Kotlin & Ceylon — Modern Programming Languages for a Modern JVM

Kotlin & Ceylon — Modern Programming Languages for a Modern JVM

06af491f015c1278d8c650a2e8598162?s=128

Edoardo Vacchi

October 17, 2014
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    Kotlin & Ceylon Modern Programming Languages for a Modern JVM

    Edoardo Vacchi  @evacchi © D O R O Z H K I N A flic.kr/p/hx59k9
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    Java is everywhere ▶ On the web ▶ On your

    phone ▶ On embedded devices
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    Resistence is futile Like it or not, one day you

    will have to use Java ▶ Enterprise loves it ▶ Limited expressivity is a bless for maintenance ▶ It is extremely backwards compatible ▶ Lots of 1.4 code is still in the wild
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    Now for the bad sides ▶ Limited expressivity ▶ Limited

    type-inference ▶ Excessive verbosity ▶ Backwards compatibility is holding it back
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    Type Inference val i = 10; val m = new

    HashMap<String,String>();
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    Type Inference val i = 10; val m = new

    HashMap<String,String>(); In Java (6) we had to write int i = 10; Map<String,String> m = new HashMap<String,String>();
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    Type Inference (2) but you could easily write public class

    Maps { public static <T,U> Map<T,U> map() { return new HashMap<T,U>(); } } ... Map<String,String> m = map(); which would work as intended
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    Politics has been holding it back Map m = someWeirdMethodCall();

    «the redundant type serves as valuable documentation […] the redundancy allows the programmer to declare the intended type, and thereby benefit from a cross check performed by the compiler 1» — Gilad Bracha 1http:/ /bugs.java.com/bugdatabase/view_bug.do?bug_id=4459053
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    Java Collections ▶ Optional operations ▶ Basically Java way to

    say #fuckit boolean java.util.List#add(E e) ▶ Appends the specified element to the end of this list ▶ Throws UnsupportedOperationException if the add operation is not supported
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    Another Example (properties) The dreaded JavaBeans convention: Person john =

    new Person("John Doe", "some street"); String name = john.getName(); john.setAddress("some other street"); A feature we find in modern programming languages String name = person.name; person.address = "some address";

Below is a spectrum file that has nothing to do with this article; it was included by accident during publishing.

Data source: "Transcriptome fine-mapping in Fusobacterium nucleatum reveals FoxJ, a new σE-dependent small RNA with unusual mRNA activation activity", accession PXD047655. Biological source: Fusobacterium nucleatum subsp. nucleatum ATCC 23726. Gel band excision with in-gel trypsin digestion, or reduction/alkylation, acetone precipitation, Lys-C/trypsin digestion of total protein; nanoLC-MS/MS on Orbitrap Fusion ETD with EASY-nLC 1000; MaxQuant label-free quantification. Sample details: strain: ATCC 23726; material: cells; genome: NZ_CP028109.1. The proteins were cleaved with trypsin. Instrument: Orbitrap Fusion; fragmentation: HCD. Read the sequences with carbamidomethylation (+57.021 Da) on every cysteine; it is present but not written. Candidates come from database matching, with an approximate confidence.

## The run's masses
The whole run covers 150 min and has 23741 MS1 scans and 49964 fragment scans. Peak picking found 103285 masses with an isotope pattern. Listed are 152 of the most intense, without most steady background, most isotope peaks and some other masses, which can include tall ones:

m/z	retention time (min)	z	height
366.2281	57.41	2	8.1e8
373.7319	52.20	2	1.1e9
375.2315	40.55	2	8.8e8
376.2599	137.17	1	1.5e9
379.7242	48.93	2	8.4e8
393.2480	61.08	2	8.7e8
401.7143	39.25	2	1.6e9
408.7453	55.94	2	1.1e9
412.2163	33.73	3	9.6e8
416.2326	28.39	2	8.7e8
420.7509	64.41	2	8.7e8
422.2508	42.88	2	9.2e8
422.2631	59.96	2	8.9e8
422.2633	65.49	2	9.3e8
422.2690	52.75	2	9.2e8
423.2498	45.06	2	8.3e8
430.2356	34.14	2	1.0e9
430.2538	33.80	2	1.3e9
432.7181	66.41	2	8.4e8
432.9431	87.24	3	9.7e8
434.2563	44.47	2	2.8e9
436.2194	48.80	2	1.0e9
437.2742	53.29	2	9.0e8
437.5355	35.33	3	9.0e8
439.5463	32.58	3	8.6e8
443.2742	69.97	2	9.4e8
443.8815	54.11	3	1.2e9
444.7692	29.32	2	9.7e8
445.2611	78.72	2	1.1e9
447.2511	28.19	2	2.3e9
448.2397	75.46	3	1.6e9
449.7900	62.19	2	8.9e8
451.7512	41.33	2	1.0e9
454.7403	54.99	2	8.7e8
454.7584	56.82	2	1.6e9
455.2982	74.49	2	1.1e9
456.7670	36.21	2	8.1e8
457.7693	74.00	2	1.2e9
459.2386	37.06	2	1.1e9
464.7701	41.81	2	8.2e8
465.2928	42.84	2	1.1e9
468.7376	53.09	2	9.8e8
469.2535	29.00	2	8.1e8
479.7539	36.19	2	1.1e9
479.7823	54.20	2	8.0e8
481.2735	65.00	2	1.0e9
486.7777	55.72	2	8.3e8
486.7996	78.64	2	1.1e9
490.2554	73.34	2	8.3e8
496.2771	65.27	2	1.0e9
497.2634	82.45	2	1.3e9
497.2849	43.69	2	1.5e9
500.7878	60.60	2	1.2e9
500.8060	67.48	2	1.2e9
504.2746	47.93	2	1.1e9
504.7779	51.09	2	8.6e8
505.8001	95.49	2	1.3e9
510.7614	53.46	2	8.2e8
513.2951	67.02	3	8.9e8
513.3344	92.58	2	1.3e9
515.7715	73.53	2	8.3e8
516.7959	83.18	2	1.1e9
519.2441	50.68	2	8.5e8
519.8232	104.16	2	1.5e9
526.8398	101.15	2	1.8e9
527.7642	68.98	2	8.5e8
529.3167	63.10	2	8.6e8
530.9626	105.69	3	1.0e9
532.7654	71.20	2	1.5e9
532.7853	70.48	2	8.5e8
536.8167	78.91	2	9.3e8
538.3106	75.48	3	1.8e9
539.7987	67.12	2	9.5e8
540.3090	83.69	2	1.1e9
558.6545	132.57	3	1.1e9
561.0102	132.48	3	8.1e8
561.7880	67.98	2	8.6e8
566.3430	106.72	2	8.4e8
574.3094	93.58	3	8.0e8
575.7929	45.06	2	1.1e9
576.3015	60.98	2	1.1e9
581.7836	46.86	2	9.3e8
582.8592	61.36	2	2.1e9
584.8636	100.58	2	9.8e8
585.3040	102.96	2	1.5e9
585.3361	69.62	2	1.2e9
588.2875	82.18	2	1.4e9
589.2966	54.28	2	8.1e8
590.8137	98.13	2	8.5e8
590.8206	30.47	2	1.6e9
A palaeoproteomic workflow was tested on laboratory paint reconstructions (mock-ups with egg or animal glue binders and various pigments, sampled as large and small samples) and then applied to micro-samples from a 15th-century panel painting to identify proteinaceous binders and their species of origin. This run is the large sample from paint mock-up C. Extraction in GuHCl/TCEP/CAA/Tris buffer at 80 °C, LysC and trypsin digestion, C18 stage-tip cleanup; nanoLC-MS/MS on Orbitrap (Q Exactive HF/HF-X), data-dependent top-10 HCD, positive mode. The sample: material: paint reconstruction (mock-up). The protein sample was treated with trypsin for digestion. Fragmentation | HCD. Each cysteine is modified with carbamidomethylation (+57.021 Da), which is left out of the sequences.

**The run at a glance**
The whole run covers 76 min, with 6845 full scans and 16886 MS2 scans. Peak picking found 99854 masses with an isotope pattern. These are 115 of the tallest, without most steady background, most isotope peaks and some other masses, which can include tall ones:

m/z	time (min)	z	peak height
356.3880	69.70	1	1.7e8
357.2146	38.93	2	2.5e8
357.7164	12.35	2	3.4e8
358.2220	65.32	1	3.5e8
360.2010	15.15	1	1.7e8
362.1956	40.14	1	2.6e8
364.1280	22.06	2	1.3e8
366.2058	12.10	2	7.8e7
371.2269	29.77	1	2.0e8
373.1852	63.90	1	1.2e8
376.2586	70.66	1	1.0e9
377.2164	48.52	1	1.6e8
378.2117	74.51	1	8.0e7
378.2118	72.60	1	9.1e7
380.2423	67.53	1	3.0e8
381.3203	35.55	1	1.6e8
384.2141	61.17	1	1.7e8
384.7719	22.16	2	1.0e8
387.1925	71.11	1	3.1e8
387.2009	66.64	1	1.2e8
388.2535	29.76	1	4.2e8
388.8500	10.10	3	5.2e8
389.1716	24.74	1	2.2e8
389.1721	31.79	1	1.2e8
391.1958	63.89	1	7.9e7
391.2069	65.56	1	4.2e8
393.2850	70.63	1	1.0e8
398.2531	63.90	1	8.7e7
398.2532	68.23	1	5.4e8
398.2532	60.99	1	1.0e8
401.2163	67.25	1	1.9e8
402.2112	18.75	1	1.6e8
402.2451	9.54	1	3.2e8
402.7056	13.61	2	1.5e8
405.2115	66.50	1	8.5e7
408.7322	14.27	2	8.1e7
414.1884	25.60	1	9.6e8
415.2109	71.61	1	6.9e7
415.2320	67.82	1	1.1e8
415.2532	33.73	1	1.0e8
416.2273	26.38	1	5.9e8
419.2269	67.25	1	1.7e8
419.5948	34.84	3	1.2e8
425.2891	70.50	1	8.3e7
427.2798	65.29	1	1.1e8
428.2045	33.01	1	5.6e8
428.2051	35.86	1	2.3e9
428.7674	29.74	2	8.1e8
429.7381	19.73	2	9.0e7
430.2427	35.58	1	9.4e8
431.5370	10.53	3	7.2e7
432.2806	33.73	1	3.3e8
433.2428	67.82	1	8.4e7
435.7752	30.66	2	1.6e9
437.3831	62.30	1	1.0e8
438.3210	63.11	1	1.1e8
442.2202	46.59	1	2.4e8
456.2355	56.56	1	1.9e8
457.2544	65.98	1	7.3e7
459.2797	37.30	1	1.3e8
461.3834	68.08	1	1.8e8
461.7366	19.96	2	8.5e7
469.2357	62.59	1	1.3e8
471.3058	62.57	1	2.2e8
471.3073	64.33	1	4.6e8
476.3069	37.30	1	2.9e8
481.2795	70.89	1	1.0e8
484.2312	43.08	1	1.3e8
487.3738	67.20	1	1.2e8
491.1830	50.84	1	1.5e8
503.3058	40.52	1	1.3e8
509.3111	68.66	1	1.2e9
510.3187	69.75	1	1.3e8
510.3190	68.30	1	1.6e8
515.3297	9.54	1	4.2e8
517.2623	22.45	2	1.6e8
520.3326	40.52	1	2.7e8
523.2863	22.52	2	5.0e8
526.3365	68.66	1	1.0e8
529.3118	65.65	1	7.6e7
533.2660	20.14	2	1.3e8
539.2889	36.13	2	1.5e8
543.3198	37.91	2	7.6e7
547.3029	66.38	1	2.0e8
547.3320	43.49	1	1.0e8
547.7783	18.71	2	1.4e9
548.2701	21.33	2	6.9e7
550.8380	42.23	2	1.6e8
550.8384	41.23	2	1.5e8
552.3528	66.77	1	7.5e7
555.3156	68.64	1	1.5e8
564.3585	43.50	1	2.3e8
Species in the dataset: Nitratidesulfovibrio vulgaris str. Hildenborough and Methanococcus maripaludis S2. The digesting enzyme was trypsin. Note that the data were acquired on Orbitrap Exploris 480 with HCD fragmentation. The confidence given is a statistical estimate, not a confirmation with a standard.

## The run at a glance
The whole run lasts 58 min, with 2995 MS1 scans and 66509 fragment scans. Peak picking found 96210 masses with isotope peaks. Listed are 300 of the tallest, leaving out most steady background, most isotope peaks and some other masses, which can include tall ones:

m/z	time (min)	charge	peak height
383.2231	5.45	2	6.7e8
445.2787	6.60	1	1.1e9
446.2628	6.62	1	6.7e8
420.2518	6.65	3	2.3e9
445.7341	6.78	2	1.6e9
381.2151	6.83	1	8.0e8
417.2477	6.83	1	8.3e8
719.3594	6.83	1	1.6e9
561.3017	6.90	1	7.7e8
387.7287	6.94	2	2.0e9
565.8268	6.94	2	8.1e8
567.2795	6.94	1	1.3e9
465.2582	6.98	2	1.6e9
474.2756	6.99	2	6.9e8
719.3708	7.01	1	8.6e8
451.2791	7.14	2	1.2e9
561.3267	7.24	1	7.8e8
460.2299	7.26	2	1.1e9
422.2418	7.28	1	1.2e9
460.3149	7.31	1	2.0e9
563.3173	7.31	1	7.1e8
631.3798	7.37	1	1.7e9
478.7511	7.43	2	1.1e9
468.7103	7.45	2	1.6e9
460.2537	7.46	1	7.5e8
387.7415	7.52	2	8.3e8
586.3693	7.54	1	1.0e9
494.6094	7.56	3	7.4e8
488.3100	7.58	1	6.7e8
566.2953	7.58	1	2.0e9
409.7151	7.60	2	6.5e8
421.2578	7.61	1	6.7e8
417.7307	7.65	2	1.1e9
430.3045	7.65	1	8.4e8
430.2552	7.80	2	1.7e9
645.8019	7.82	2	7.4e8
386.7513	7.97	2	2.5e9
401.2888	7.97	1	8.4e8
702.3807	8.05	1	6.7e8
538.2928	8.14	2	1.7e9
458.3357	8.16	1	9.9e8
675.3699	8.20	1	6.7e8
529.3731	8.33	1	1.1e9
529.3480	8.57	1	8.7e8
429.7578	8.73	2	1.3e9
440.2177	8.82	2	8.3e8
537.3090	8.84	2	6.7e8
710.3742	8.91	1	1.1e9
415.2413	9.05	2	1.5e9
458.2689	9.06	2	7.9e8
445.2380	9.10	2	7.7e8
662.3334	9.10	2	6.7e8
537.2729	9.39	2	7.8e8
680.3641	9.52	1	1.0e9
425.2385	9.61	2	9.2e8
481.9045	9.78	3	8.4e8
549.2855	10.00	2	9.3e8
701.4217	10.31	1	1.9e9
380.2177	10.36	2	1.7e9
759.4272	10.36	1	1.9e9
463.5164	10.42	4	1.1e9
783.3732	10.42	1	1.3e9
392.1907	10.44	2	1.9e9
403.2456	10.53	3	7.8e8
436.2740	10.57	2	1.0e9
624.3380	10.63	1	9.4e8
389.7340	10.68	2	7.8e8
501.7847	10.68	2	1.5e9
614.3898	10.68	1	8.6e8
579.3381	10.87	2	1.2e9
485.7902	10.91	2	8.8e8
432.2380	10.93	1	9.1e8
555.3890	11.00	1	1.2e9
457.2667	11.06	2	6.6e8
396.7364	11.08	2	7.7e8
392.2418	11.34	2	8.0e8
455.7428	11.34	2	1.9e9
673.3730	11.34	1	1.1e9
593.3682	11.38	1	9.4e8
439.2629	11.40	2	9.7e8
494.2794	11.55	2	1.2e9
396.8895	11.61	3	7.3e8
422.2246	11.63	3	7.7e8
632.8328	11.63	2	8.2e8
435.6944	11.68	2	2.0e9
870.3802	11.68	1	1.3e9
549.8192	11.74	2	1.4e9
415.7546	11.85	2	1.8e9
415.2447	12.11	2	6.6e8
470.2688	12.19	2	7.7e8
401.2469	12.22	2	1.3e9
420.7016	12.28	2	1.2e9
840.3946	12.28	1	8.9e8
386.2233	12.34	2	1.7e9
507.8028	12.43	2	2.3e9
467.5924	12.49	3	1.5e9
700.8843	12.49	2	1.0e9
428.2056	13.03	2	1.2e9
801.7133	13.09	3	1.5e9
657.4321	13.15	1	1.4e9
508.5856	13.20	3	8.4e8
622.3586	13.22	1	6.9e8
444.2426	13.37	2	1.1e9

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    Scala case class Person(name: String, var address: String) // generates

    the methods def name: String def address: String def address_=(address: String): String ... val john = Person("John Doe", "some street") val name = john.name john.address = "some other street"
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    C# class Person { public string Name { get; }

    public string Address { get; set; } public Person(string name, string address) { ... } } ... var john = new Person("John Doe", "some street"); string name = john.Name; john.Address = "some other street";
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    …and, of course, Visual Basic 6 Private m_Name As String

    Public Property Get Name() As String Name = m_Name End Property Public Property Let Name(ByVal s As String) m_Name = s End Property ... Dim name As String = person.Name person.Address = "some other street"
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    Scala to the rescue! ▶ Scala is awesome ▶ statically

    typed, «feels dynamic» (Bruce Eckel) ▶ Scala has a vibrant community and it’s 10 year old ▶ It’s gaining traction in the industry (sort of) ▶ so, what’s wrong with Scala?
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    Scala is not really interoperable ▶ You may try to

    convince me that it is simple, but if you have to deal with code like this2 def map[B, That](f: A ⇒ B)(implicit bf: CanBuildFrom[Repr, B, That]): That …then you are actively scaring people away ▶ Try and invoke this from Java. It’s impossible ▶ SI-43893 Resolution: NOT A BUG 2“The longest suicide note in history” http:/ /stackoverflow.com/q/1722726 3https:/ /issues.scala-lang.org/browse/SI-4389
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    Kotlin ▶ Developed by JetBrains ▶ (IntelliJ IDEA, PhpStorm, RubyMine…)

    ▶ Developed with enterprise in mind ▶ A better Java ▶ It takes hint from Scala, C#, Groovy ▶ (some Groovy devs are involved) ▶ Statically typed Milestone 9 out (v0.9 — Oct, 15th)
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    Type Inference val aNumber = 10 equivalent to final int

    aNumber = 10; // notice the final modifier here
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    Nullable Types in Java ▶ Tony Hoare’s million dollar mistake

    (in Algol) ▶ The null reference ▶ There is nothing wrong with a bottom value ▶ The problem is null handling Equivalent to annotating your Java 85 code with @NotNull and @Nullable @NotNull Map<@NotNull String, @NotNull Person> myMap = new HashMap<>(); 5also possible with JetBrains’ own annotations from Java 6 onward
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    Nullable Types in Java ▶ Tony Hoare’s million dollar mistake

    (in Algol) ▶ The null reference ▶ There is nothing wrong with a bottom value ▶ The problem is null handling Equivalent to annotating your Java 85 code with @NotNull and @Nullable @NotNull Map<@NotNull String, @NotNull Person> myMap = new HashMap<>(); 5also possible with JetBrains’ own annotations from Java 6 onward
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    Nullable Types in Kotlin val s1: String = null //

    compiler error val s2: String? = null // compiles // nullable result val anUnsafeResult = someStringFunction() val c: Char? = anUnsafeResult?.charAt(0) // non-nullable result val aSafeResult = anotherStringFunction() val c2: Char = aSafeResult.charAt(0) // nullable result with default val c3: Char = anUnsafeResult ?: 'x' // default value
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    Function literals val numbers = listOf(1,2,3,4) val even = numbers

    filter { (x) -> x % 2 == 0 } or just val even = numbers filter { it % 2 == 0 }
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    Data Classes in Kotlin data class Person(val name: String, var